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What Is Havana Syndrome? A New Report Links the Illness to Russia

4 minute read

A mysterious illness known as “Havana syndrome” that has caused U.S. diplomats to suffer from symptoms consistent with head trauma may be linked to possible “sonic attacks” by a Russian intelligence unit, according to a new media investigation.

Havana syndrome was first reported by U.S. embassy officials in the Cuban capital of Havana in 2016, when they began experiencing extreme headaches and hearing piercing sounds at night. Since that incident, there have been more than 1,000 reported cases affecting U.S. government employees across the world. The cause of such health incidents has confounded U.S. officials and perplexed medical experts due to its elusive nature and the wide range of symptoms, which also include nausea, bloody noses and memory loss.

But a joint investigation by media outlets The Insider, 60 Minutes and der Spiegel released on March 31 found that U.S. officials were being targeted by Russian sonic weaponry. The investigation found that members of Russia’s Unit 29155, a highly secretive military group under the direct control of President Vladimir Putin, had been placed at the scene of reported health incidents involving U.S. personnel, and that senior members of the unit received awards and promotions for work related to the development of "non-lethal acoustic weapons."

On April 1, The Kremlin dismissed the report. “This topic has been talked up in the press for many years already. And from the very beginning most often it’s linked to the Russian side,” the Kremlin spokesperson Dmitry Peskov said in a news conference. “But nobody has ever published any convincing evidence, so all this is nothing more than a groundless and unfounded accusation.”

Here’s what you need to know about Havana syndrome and the investigation.

What exactly is Havana syndrome?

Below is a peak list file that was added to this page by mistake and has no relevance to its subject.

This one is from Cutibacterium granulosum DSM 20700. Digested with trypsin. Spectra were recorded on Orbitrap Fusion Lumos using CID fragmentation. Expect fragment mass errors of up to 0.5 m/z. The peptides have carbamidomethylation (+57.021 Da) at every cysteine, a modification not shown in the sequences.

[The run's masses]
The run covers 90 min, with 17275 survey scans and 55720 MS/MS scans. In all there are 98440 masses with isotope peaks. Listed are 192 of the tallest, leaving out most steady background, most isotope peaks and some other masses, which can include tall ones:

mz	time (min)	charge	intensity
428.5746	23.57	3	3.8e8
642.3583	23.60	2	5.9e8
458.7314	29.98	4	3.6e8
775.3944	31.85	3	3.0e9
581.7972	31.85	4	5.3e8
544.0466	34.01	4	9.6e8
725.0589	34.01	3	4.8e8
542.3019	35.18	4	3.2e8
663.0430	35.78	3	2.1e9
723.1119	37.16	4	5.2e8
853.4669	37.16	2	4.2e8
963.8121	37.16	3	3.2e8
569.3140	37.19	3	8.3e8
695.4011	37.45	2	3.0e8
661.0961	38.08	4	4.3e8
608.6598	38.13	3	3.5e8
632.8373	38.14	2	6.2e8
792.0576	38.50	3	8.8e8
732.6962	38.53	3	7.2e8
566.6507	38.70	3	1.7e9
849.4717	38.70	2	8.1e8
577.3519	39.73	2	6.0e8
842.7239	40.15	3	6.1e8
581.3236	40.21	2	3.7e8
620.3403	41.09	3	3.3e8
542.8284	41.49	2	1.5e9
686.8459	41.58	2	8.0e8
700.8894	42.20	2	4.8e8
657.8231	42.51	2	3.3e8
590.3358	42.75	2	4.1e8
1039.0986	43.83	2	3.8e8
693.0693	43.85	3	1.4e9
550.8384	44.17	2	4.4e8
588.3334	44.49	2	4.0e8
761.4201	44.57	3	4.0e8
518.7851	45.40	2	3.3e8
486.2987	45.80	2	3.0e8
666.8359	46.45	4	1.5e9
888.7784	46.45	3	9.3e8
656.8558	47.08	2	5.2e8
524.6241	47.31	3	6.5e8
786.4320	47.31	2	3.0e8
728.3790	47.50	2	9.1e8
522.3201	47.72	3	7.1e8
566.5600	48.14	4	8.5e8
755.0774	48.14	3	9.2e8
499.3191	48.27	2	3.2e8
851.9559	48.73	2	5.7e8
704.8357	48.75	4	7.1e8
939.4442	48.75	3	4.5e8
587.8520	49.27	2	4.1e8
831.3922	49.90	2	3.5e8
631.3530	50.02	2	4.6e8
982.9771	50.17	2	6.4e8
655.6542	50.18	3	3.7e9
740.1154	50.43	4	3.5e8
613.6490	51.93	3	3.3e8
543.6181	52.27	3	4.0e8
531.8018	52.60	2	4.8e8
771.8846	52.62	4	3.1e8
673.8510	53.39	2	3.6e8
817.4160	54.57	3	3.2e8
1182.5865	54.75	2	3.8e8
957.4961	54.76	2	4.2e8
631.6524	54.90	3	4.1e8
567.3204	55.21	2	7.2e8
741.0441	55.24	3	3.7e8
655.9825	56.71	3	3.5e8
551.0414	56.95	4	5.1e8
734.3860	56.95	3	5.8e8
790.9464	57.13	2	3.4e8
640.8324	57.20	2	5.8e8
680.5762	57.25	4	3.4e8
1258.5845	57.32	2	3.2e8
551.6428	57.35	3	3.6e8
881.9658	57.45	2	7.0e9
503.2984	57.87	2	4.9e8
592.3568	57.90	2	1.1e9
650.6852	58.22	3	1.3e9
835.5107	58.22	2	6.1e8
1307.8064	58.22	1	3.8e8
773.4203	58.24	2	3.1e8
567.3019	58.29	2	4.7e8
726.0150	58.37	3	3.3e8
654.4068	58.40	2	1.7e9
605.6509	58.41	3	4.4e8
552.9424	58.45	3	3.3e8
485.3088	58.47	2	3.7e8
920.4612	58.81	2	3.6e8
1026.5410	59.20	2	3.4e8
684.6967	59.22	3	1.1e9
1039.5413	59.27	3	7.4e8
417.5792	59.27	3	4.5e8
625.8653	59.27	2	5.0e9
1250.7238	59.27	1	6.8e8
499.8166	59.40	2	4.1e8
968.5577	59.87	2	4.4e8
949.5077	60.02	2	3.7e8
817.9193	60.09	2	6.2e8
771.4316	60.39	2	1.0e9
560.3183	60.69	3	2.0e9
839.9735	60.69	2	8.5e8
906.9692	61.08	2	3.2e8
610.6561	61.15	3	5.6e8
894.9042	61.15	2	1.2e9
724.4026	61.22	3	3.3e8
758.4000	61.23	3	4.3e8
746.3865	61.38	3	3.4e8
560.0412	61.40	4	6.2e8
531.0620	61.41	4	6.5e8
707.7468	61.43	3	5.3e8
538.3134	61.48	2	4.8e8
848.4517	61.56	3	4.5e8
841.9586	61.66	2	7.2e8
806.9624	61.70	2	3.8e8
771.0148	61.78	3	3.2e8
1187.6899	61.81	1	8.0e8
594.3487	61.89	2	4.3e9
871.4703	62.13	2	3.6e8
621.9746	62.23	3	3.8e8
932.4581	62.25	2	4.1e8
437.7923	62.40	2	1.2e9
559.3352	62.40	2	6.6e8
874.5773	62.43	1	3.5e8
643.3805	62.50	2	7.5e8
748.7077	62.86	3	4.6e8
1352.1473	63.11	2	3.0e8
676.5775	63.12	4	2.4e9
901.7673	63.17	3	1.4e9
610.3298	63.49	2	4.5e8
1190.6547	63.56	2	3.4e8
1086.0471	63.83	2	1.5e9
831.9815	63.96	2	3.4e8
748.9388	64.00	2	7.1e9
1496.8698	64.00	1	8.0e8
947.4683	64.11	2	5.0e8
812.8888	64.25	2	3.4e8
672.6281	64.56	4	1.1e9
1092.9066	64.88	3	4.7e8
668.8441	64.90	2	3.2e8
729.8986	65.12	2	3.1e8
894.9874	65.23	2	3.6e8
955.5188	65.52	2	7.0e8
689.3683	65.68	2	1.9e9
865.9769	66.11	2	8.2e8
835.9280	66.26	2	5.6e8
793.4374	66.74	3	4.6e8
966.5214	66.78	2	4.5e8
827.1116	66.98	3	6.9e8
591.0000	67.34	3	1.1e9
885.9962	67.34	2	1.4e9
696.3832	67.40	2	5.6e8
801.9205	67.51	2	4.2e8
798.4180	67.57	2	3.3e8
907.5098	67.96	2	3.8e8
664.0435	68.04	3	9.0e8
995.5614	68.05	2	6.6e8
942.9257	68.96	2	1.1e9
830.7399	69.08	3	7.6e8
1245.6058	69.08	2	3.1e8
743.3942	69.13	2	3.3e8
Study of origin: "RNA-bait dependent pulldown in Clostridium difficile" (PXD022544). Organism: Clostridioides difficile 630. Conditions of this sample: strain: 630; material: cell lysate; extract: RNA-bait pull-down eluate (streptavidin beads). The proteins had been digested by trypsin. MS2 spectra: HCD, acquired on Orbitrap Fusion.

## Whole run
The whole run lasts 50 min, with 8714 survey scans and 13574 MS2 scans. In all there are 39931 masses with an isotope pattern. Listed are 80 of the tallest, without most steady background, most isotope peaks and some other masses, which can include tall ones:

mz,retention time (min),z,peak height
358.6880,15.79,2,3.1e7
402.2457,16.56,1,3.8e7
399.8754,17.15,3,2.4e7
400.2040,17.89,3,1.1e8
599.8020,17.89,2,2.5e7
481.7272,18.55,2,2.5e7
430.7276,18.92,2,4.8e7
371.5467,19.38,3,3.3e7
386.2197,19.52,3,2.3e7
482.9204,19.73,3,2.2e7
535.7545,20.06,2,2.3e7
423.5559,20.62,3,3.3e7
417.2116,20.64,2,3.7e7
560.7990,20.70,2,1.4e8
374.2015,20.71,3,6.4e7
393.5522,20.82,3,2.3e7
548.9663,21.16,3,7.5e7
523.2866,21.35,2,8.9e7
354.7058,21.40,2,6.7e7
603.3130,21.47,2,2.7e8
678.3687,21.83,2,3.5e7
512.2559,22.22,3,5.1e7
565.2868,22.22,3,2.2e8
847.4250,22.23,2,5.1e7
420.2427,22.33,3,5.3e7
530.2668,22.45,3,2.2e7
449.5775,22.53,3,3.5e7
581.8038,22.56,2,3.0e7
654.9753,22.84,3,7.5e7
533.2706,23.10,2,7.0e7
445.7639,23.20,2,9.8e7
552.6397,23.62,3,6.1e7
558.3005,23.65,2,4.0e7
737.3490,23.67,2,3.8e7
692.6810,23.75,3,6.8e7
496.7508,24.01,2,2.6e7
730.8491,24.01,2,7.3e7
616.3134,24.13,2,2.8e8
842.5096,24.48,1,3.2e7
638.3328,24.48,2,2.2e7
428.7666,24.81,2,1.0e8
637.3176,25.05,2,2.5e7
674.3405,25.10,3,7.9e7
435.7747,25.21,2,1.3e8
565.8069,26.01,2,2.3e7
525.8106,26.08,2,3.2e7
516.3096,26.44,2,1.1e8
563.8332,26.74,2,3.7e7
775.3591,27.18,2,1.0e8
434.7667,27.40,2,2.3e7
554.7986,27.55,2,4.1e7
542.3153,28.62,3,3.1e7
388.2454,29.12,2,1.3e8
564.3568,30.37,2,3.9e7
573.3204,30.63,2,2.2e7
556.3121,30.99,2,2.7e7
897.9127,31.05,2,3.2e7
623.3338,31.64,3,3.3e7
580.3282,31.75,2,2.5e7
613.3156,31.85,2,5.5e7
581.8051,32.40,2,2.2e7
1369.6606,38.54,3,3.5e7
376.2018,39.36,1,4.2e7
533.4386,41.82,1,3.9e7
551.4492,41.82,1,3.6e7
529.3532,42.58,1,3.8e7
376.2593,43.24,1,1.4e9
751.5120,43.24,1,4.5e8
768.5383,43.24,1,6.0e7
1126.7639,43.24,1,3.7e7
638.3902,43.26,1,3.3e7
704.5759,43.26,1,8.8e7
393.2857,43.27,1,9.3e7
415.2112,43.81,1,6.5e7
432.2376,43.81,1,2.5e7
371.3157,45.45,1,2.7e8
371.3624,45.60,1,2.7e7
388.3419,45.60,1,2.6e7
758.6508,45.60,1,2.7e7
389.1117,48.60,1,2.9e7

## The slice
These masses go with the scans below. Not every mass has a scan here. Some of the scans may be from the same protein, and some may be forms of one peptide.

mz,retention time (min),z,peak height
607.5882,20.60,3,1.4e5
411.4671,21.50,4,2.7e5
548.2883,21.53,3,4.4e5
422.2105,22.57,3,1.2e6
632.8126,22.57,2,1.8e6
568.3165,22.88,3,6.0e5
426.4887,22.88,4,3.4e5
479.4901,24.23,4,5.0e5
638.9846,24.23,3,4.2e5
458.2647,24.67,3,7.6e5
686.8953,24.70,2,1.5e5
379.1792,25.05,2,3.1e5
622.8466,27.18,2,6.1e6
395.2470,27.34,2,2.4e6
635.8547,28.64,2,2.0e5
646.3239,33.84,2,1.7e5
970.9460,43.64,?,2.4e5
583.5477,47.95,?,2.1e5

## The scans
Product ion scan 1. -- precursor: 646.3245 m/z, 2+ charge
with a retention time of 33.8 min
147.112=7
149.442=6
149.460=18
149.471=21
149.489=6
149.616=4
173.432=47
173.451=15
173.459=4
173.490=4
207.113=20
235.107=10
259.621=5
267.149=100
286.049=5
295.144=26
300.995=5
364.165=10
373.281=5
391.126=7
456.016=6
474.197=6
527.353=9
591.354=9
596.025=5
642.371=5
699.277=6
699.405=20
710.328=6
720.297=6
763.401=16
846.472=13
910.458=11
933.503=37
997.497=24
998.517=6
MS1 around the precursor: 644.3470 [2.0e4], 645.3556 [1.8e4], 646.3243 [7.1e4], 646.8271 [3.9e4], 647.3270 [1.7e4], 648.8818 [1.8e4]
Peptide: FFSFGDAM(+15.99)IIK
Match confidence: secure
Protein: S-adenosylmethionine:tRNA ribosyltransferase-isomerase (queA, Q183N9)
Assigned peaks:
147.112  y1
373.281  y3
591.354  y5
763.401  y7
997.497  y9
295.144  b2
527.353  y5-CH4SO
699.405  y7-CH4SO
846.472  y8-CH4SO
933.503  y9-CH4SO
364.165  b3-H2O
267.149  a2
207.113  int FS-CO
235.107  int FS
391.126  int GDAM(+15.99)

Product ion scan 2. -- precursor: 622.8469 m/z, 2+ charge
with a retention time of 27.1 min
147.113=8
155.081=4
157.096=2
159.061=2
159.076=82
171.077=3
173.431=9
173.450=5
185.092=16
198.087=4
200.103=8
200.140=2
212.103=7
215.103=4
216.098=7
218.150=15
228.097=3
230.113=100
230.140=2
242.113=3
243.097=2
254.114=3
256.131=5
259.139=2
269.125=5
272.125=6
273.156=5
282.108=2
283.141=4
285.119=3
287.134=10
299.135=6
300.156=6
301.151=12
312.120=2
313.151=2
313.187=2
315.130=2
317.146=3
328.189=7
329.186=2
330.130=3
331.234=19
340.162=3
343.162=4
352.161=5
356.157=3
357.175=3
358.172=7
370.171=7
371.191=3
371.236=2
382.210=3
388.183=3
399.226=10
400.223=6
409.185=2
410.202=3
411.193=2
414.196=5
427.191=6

While the exact cause of Havana syndrome remains unknown, the Insider investigation suggests that it may be linked to possible sonic weaponry from Russia. 

A U.S. intelligence investigation released last year found that it was "very unlikely" a foreign adversary was responsible for the ailment, but officials also acknowledged at the time the possibility that those affected by the mysterious illness may have been hit by directed energy or microwaves fired from hidden devices.

The condition is characterized by unexplained symptoms that include migraines, fatigue, vertigo, anxiety, dizziness, memory lapses and cognitive impairment. An FBI agent who suffered from the syndrome told 60 Minutes that it felt like “a dentist drilling” into her ear “times 10.” Some victims required long-term care because of the illness.

When was Havana syndrome first documented?

The first known cases of Havana syndrome were reported in Cuba in late 2016, when CIA officers stationed at the U.S. Embassy in Havana reported feeling intense fatigue, nausea and pressure in their heads. 

Brain scans later showed tissue damage and volume loss similar to those found in persistent concussion syndrome. Most of the embassy staff were evacuated as the U.S. probed the incident for answers (the U.S. immigration office in Havana reopened in August 2023).

However, the Insider investigation suggests the first cases of Havana syndrome may have occurred in Germany two years earlier than the cases reported in Havana. “There were likely attacks two years earlier in Frankfurt, Germany, when a U.S. government employee stationed at the consulate there was knocked unconscious by something akin to a strong energy beam,” the report said.

What does the U.S. believe is the cause?

While the U.S. is still investigating the matter, five intelligence agencies determined in 2023 it was “very unlikely” that a foreign adversary such as Russia is behind Havana syndrome, even as a byproduct of other suspected activities.

But concerns within the intelligence community remain. Greg Edgreen, a former Defense Department investigator who ran part of the investigation, told 60 Minutes on Sunday that the common link between victims of Havana syndrome was what he called a “Russia nexus.”

“There are no barriers on what Moscow will do, on who they will attack,” he said, “and that if we don't face this head on, the problem is going to get worse.”

The U.S. government has not officially recognized a cause for the syndrome.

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Write to Nik Popli at nik.popli@time.com